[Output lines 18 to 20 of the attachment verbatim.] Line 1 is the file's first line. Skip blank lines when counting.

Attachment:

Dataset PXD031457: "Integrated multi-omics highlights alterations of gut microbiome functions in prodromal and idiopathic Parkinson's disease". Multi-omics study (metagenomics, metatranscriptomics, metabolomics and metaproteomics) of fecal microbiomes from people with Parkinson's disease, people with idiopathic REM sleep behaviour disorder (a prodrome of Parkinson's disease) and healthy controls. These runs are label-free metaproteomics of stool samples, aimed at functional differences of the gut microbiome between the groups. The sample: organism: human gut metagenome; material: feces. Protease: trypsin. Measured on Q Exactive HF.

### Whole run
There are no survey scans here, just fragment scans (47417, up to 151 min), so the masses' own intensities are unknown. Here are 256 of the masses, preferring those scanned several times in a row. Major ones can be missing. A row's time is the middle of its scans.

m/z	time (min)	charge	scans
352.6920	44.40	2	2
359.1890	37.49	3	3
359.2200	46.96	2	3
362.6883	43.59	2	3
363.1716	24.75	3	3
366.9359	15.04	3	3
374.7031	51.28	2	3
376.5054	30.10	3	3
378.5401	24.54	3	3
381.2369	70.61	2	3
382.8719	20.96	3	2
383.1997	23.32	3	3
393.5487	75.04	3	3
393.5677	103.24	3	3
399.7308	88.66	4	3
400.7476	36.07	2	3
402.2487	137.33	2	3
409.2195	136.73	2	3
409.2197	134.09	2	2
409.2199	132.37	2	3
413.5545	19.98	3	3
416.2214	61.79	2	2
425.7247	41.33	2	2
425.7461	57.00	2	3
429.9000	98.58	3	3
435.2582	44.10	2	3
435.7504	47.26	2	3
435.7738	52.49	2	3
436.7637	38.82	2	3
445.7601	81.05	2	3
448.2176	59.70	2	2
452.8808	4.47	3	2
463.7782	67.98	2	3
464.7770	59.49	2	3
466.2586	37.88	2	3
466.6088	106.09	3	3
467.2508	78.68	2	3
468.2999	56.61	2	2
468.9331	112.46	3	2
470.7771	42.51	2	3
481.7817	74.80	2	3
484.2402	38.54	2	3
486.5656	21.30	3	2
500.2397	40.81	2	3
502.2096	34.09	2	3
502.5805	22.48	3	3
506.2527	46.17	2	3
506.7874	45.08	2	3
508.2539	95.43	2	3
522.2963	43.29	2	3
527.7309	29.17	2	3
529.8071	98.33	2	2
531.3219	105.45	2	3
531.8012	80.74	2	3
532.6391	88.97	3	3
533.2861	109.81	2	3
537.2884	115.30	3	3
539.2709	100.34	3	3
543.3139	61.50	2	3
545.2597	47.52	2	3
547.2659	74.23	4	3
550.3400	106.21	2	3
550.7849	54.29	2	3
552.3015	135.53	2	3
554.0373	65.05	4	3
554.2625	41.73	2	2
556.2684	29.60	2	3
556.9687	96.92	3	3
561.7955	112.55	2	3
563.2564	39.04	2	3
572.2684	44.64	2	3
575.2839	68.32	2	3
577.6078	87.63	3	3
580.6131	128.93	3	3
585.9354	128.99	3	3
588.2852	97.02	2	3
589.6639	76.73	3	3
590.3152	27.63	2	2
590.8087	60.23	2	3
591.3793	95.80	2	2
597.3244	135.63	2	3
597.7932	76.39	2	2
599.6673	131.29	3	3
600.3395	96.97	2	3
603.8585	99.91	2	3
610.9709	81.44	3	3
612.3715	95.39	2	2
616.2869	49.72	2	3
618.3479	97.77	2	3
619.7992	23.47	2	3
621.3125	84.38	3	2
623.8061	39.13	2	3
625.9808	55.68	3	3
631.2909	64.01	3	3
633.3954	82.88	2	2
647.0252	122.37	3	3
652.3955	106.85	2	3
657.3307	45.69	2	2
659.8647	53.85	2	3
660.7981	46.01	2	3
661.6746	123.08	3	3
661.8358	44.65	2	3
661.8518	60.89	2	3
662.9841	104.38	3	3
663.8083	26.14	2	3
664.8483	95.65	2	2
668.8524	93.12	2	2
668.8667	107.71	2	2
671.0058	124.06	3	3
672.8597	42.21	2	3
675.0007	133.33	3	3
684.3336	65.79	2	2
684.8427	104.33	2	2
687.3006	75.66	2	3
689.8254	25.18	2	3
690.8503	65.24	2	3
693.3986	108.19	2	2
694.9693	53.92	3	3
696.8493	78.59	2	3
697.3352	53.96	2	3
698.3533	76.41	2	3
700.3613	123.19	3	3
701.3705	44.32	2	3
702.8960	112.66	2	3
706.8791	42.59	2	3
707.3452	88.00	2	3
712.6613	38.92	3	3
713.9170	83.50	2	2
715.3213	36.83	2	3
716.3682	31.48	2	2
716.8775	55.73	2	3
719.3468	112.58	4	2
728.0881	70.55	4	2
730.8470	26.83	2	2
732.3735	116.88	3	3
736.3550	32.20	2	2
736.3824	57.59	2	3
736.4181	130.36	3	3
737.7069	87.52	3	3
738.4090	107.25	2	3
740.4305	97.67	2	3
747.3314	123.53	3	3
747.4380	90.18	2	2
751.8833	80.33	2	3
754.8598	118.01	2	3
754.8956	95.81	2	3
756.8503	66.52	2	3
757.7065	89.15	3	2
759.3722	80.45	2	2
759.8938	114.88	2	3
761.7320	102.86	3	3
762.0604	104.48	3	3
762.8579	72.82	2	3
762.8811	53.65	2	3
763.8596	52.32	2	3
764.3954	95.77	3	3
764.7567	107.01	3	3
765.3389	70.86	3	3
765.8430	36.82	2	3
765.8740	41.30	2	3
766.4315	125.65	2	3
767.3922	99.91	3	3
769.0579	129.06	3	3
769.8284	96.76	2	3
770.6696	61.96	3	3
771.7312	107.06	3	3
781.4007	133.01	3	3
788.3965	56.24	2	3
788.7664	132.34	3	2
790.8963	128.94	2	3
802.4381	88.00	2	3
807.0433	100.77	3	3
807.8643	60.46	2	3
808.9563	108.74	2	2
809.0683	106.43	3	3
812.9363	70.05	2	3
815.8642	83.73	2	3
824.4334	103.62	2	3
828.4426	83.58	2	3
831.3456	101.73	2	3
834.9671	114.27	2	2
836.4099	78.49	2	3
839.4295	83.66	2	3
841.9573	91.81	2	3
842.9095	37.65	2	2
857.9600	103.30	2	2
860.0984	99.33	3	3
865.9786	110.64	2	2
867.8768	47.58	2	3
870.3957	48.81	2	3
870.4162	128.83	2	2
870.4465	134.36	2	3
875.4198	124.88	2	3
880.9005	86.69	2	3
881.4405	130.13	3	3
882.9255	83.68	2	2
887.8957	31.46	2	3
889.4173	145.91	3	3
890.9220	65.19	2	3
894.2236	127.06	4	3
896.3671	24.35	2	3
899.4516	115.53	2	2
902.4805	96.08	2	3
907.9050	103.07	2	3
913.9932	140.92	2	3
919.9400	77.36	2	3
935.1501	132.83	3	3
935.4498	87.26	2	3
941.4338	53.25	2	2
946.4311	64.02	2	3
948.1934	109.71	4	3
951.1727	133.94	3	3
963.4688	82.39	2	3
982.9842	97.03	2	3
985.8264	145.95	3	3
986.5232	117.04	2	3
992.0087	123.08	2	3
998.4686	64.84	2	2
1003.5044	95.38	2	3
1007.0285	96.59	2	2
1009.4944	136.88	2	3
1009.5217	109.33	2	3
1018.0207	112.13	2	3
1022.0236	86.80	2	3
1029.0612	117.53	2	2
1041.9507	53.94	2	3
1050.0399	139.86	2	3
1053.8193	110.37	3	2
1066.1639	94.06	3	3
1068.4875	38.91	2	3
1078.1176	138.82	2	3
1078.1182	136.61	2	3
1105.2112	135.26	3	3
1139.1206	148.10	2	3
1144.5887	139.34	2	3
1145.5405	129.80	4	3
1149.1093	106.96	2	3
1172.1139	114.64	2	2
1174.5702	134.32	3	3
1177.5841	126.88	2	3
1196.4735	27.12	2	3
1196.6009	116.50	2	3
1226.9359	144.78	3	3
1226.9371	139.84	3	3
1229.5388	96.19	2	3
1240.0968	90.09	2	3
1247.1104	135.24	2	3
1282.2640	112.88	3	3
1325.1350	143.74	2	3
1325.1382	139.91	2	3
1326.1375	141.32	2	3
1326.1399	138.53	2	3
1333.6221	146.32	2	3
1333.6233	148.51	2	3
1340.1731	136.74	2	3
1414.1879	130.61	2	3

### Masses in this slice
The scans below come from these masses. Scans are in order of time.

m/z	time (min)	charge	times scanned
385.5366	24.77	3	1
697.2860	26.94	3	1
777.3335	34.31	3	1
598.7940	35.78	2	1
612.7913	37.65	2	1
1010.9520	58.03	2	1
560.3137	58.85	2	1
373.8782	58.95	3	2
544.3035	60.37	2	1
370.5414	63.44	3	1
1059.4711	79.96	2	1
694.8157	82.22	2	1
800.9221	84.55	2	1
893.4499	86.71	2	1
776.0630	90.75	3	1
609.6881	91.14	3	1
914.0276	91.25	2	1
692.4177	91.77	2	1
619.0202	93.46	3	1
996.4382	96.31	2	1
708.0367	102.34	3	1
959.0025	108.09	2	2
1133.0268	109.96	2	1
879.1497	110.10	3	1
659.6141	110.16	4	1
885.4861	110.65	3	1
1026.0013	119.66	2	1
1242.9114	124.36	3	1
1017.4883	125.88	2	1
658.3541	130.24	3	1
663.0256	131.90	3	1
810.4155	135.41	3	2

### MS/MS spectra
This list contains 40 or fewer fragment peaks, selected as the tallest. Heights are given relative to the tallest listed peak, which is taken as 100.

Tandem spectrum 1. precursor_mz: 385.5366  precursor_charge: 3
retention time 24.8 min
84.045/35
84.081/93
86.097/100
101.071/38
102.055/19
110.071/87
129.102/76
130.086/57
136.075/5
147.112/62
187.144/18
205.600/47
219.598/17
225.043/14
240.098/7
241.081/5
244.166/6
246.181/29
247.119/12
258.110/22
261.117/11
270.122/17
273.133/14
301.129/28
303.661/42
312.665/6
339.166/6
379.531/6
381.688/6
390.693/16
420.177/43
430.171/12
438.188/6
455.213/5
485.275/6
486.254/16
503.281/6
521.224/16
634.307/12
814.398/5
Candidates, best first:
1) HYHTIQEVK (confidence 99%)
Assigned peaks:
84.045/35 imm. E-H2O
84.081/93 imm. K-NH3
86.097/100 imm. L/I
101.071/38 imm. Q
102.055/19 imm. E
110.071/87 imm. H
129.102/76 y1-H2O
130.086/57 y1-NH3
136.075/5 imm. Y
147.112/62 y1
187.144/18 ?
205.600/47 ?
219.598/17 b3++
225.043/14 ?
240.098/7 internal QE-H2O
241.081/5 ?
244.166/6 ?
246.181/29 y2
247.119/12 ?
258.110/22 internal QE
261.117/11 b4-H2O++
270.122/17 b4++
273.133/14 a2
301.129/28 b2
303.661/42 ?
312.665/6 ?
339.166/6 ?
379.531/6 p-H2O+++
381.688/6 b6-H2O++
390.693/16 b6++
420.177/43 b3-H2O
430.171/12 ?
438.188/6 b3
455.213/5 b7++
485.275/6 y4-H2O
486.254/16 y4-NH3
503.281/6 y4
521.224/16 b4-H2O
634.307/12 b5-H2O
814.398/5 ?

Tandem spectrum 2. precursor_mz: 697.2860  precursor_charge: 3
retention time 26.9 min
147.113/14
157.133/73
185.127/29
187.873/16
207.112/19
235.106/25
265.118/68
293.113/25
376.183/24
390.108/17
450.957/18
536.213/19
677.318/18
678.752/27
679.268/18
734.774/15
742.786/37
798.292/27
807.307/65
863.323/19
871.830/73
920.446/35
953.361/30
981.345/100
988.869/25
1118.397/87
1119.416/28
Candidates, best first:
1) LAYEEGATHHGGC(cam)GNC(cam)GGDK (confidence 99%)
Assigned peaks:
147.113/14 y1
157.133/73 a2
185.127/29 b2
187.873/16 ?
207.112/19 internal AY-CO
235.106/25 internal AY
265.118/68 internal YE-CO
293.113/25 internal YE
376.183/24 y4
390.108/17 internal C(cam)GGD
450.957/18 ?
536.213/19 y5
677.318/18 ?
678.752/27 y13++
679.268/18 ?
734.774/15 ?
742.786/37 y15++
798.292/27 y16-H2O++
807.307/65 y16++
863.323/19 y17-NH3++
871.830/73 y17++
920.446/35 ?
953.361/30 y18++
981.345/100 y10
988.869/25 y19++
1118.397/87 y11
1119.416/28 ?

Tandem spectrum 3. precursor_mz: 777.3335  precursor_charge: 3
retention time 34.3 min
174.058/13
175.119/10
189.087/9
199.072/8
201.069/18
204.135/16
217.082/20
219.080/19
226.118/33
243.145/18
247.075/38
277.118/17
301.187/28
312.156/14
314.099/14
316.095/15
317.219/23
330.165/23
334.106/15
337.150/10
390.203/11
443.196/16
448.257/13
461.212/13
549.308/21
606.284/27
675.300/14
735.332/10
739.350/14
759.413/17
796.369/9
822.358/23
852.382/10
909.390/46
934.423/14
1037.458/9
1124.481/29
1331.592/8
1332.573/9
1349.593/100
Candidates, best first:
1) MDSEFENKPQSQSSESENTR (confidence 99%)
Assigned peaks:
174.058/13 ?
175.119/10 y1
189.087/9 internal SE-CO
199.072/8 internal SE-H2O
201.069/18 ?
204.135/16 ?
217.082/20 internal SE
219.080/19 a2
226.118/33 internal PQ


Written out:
393.5677	103.24	3	3
399.7308	88.66	4	3
400.7476	36.07	2	3